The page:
Quickly parachuted into Brazilian showbiz, Monica reached star status at 17 when she took over from Daniela Mercury as lead singer of the band Bloco Pinel. Encouraged by the success of that venture, she left Brazil a year later to travel around the Caribbean and to France and Montreal, expanding and perfecting her musical talents along the way.

Arriving in Montreal in 1993, Monica joined fellow Brazilian Paulo Ramos and his ensemble… but she still had the travel bug, and in 1996 she left for Japan, where she was a huge hit. She released her first two solo albums, Monica and Monica II, and toured them throughout Japan.

In September 2005 she released the acoustic-electronic mix Bahiatronica, produced in collaboration with her fellow musician and life partner, Dan Gigon (they met when they were both members of the Ensemble Paulo Ramos). On the album, the samba and bossa nova rhythms of Monica’s native land are given a subtle electronic treatment that enhances rather than masks their traditional sound. Pierre Flynn’s song Ma petite guerrière takes on a Brazilian hue, and Moustaki’s version of Jobim’s Les eaux de Mars gets a surprising new interpretation.

Source: Radio-Canada Espace Musique, (transl.)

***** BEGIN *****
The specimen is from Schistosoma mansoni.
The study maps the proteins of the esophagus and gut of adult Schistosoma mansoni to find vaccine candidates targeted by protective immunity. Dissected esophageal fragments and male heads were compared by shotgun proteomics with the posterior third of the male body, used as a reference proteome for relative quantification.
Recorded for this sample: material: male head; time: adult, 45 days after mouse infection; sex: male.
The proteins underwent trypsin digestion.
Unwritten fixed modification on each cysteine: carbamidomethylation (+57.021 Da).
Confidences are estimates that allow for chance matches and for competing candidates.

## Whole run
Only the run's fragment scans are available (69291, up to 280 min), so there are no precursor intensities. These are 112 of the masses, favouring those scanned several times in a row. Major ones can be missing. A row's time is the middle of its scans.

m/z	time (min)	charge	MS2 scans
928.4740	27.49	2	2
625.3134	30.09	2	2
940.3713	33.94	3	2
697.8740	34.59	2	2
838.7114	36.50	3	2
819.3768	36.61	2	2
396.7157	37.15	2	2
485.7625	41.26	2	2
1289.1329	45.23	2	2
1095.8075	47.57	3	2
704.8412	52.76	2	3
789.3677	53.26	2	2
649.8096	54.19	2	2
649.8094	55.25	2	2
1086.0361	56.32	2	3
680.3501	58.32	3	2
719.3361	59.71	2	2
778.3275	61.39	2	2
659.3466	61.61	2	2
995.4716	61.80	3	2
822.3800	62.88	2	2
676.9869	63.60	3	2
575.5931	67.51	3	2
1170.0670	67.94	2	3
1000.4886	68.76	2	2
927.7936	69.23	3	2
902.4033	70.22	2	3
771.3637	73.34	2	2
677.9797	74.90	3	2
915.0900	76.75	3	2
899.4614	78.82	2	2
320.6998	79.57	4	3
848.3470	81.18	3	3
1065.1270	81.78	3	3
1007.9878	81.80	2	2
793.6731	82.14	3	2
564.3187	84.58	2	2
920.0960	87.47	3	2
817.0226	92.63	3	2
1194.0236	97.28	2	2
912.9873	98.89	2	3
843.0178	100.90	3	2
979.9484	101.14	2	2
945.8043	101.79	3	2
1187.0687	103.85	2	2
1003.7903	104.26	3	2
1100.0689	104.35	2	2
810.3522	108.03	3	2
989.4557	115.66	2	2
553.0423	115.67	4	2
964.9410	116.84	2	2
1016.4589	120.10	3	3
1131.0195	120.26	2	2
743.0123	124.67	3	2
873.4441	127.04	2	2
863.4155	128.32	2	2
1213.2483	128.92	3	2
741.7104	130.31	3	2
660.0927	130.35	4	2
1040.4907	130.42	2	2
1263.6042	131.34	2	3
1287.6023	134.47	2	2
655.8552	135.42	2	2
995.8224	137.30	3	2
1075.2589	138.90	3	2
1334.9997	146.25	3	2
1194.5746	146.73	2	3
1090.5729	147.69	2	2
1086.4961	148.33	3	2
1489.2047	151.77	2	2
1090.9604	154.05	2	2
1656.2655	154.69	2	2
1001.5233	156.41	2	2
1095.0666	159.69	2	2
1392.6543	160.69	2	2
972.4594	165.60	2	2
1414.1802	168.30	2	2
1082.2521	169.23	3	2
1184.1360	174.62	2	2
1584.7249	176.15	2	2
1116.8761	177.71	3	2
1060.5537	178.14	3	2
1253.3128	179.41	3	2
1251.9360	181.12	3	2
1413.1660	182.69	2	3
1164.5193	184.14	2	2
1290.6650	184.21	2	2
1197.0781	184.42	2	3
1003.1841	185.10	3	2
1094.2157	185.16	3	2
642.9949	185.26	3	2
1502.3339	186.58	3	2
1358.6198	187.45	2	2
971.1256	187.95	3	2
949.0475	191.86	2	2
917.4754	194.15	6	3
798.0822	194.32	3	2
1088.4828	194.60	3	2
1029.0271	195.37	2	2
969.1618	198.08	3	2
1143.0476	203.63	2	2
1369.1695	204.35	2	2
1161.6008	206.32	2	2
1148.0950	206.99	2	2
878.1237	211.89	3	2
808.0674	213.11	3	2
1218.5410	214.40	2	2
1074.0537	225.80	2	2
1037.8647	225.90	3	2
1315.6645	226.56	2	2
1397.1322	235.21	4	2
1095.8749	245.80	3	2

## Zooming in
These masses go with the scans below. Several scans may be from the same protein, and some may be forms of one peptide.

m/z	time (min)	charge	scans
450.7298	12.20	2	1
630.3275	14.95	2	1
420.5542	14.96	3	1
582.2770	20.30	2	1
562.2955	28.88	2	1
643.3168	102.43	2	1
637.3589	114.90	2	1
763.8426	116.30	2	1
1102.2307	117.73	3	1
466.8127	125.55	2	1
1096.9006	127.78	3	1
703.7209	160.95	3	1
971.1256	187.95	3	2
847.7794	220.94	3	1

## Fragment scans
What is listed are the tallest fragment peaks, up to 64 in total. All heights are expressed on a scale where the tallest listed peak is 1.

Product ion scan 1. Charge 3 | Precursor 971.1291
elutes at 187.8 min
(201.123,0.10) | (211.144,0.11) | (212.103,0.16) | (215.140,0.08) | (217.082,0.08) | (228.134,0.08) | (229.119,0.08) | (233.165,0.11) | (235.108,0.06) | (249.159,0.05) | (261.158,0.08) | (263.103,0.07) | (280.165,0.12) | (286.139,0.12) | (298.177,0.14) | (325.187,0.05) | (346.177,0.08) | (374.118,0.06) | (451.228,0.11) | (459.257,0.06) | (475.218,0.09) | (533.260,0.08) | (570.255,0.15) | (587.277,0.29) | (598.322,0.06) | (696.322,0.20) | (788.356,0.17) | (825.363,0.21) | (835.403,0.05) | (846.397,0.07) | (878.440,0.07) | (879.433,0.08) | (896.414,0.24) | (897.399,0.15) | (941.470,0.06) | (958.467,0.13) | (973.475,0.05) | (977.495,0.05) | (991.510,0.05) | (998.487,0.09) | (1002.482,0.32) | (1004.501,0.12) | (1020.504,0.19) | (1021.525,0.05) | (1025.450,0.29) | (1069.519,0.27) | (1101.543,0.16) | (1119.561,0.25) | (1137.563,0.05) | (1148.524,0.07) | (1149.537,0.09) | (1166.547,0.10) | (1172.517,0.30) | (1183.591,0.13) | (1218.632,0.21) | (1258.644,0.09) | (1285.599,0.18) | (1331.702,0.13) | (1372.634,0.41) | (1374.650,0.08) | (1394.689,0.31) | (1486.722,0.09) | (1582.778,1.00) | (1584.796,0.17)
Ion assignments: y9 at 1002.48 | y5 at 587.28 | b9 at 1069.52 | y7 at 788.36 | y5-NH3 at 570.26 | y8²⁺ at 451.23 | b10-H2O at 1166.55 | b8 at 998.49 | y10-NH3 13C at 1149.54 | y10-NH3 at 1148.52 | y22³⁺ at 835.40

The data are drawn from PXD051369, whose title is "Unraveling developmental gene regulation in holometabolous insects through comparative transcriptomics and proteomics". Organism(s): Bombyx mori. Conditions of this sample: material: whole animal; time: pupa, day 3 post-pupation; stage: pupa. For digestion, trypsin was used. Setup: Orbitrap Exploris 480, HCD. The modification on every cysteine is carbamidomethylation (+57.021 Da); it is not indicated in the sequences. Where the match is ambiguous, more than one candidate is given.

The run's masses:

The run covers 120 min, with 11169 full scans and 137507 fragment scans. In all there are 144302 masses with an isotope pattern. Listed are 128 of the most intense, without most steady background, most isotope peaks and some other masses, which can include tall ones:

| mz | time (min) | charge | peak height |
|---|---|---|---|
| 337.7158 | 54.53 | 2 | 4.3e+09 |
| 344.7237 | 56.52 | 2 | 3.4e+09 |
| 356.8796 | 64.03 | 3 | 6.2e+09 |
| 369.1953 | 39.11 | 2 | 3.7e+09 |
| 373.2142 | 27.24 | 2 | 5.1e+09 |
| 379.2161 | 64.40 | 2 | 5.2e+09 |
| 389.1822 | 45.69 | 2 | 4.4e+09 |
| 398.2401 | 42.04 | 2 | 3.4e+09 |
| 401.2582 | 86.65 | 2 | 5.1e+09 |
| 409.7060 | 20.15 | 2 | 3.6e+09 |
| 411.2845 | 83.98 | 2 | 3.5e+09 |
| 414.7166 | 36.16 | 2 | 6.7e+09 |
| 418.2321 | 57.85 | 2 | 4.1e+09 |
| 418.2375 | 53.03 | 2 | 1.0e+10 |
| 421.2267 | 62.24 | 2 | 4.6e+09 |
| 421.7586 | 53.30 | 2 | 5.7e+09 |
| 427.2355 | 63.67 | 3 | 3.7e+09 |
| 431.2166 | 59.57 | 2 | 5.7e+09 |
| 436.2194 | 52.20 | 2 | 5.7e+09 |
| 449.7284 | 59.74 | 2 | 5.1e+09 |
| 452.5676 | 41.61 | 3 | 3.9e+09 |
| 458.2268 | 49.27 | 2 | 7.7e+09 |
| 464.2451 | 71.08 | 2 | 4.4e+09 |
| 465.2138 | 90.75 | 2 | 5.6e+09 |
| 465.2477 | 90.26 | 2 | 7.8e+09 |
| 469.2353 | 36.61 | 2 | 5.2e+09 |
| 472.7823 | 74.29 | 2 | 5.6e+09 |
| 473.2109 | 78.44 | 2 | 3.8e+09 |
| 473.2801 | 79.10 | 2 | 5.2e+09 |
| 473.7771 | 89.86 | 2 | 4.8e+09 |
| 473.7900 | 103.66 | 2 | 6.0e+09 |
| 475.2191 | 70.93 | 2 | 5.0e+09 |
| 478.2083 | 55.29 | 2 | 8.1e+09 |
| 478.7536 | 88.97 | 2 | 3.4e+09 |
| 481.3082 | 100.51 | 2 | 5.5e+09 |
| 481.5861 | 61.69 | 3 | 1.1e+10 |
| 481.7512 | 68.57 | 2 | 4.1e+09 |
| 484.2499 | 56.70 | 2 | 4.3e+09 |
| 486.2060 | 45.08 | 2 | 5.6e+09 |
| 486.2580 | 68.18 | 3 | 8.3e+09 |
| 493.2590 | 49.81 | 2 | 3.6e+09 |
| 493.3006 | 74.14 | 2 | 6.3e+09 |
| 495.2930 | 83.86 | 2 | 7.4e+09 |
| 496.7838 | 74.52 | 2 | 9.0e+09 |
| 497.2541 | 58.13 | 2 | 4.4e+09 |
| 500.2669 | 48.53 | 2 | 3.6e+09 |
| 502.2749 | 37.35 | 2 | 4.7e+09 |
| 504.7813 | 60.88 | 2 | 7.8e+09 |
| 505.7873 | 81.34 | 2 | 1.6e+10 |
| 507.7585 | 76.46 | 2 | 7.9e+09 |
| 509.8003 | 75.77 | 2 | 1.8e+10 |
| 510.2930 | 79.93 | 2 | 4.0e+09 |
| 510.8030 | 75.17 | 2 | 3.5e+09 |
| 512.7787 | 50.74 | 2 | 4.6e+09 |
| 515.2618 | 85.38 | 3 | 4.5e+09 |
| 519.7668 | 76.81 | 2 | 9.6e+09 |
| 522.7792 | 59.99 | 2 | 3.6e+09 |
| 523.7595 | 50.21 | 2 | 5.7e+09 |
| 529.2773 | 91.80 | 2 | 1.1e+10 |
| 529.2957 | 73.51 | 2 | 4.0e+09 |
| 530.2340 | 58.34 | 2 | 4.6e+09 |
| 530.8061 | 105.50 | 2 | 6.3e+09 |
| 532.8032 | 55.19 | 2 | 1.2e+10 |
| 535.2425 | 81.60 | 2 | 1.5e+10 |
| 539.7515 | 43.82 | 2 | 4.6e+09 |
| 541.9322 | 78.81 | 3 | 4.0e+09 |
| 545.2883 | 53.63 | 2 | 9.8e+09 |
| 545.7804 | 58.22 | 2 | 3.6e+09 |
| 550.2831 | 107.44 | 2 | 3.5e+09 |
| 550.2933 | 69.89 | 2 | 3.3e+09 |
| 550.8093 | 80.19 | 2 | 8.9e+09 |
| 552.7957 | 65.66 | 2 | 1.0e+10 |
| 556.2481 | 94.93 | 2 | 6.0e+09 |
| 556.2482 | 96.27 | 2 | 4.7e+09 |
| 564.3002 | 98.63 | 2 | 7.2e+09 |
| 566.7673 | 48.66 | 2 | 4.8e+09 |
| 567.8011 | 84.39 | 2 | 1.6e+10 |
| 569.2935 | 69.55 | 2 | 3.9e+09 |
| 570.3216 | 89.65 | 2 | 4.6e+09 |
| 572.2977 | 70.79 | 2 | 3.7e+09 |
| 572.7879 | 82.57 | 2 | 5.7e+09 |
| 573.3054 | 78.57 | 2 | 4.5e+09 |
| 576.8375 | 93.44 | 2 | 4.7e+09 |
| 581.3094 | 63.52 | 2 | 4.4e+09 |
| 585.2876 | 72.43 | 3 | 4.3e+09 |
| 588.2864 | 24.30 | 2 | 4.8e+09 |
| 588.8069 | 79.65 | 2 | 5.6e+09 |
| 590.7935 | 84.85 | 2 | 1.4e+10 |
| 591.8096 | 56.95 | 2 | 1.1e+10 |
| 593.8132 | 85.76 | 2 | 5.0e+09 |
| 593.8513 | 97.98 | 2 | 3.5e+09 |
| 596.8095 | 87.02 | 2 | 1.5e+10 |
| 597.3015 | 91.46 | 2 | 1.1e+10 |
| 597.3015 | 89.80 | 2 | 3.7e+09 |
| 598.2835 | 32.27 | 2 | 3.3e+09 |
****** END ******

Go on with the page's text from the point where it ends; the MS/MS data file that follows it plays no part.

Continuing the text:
website: Radio-Canada Espace Musique


Urbain Desbois

Urbain Desbois (a.k.a. Luc Bonin) made his first public appearance in April 1993 on the stage of Montreal’s Cheval Blanc. A unique and memorable character, a creative hybrid of pocket poet and masterful musician, he rapidly attained cult status. Growing weary of duplicating self-produced audiocassettes, he signed with the La Tribu label, and between 2000 and 2003 released no fewer than three albums: Ma maison travaille plus que moi, États d’âne, and Entomologie. Unanimously acclaimed for his clever and elegant texts, Urbain was officially welcomed into the global family of singer/songwriters.

Catapulted commando-style into opening for such names as Thomas Fersen, Arno, and Renaud, the galvanic motormouth quickly won audiences over with his bewildering charm, and soon ascended to the status of featured act. In the spring of 2007, after crisscrossing his native province on performance tours and dabbling in a few other projects (film scores, musical improv, acting…), Urbain released yet another album (his fourth) on the Audiogram label.

A long time in the making and by far his most accomplished release, La gravité me pèse—produced by Jean François Lemieux and recorded by Pierre Girard at Studio Parleur—breaks new creative ground. The texts expand beyond the quasi-haiku format to a more elaborate classic verse/couplet, the music is more evolved, the arrangements more complex; the new tunes irresistibly catchy… Next thing you know, Urbain Desbois will have us on the dance floor!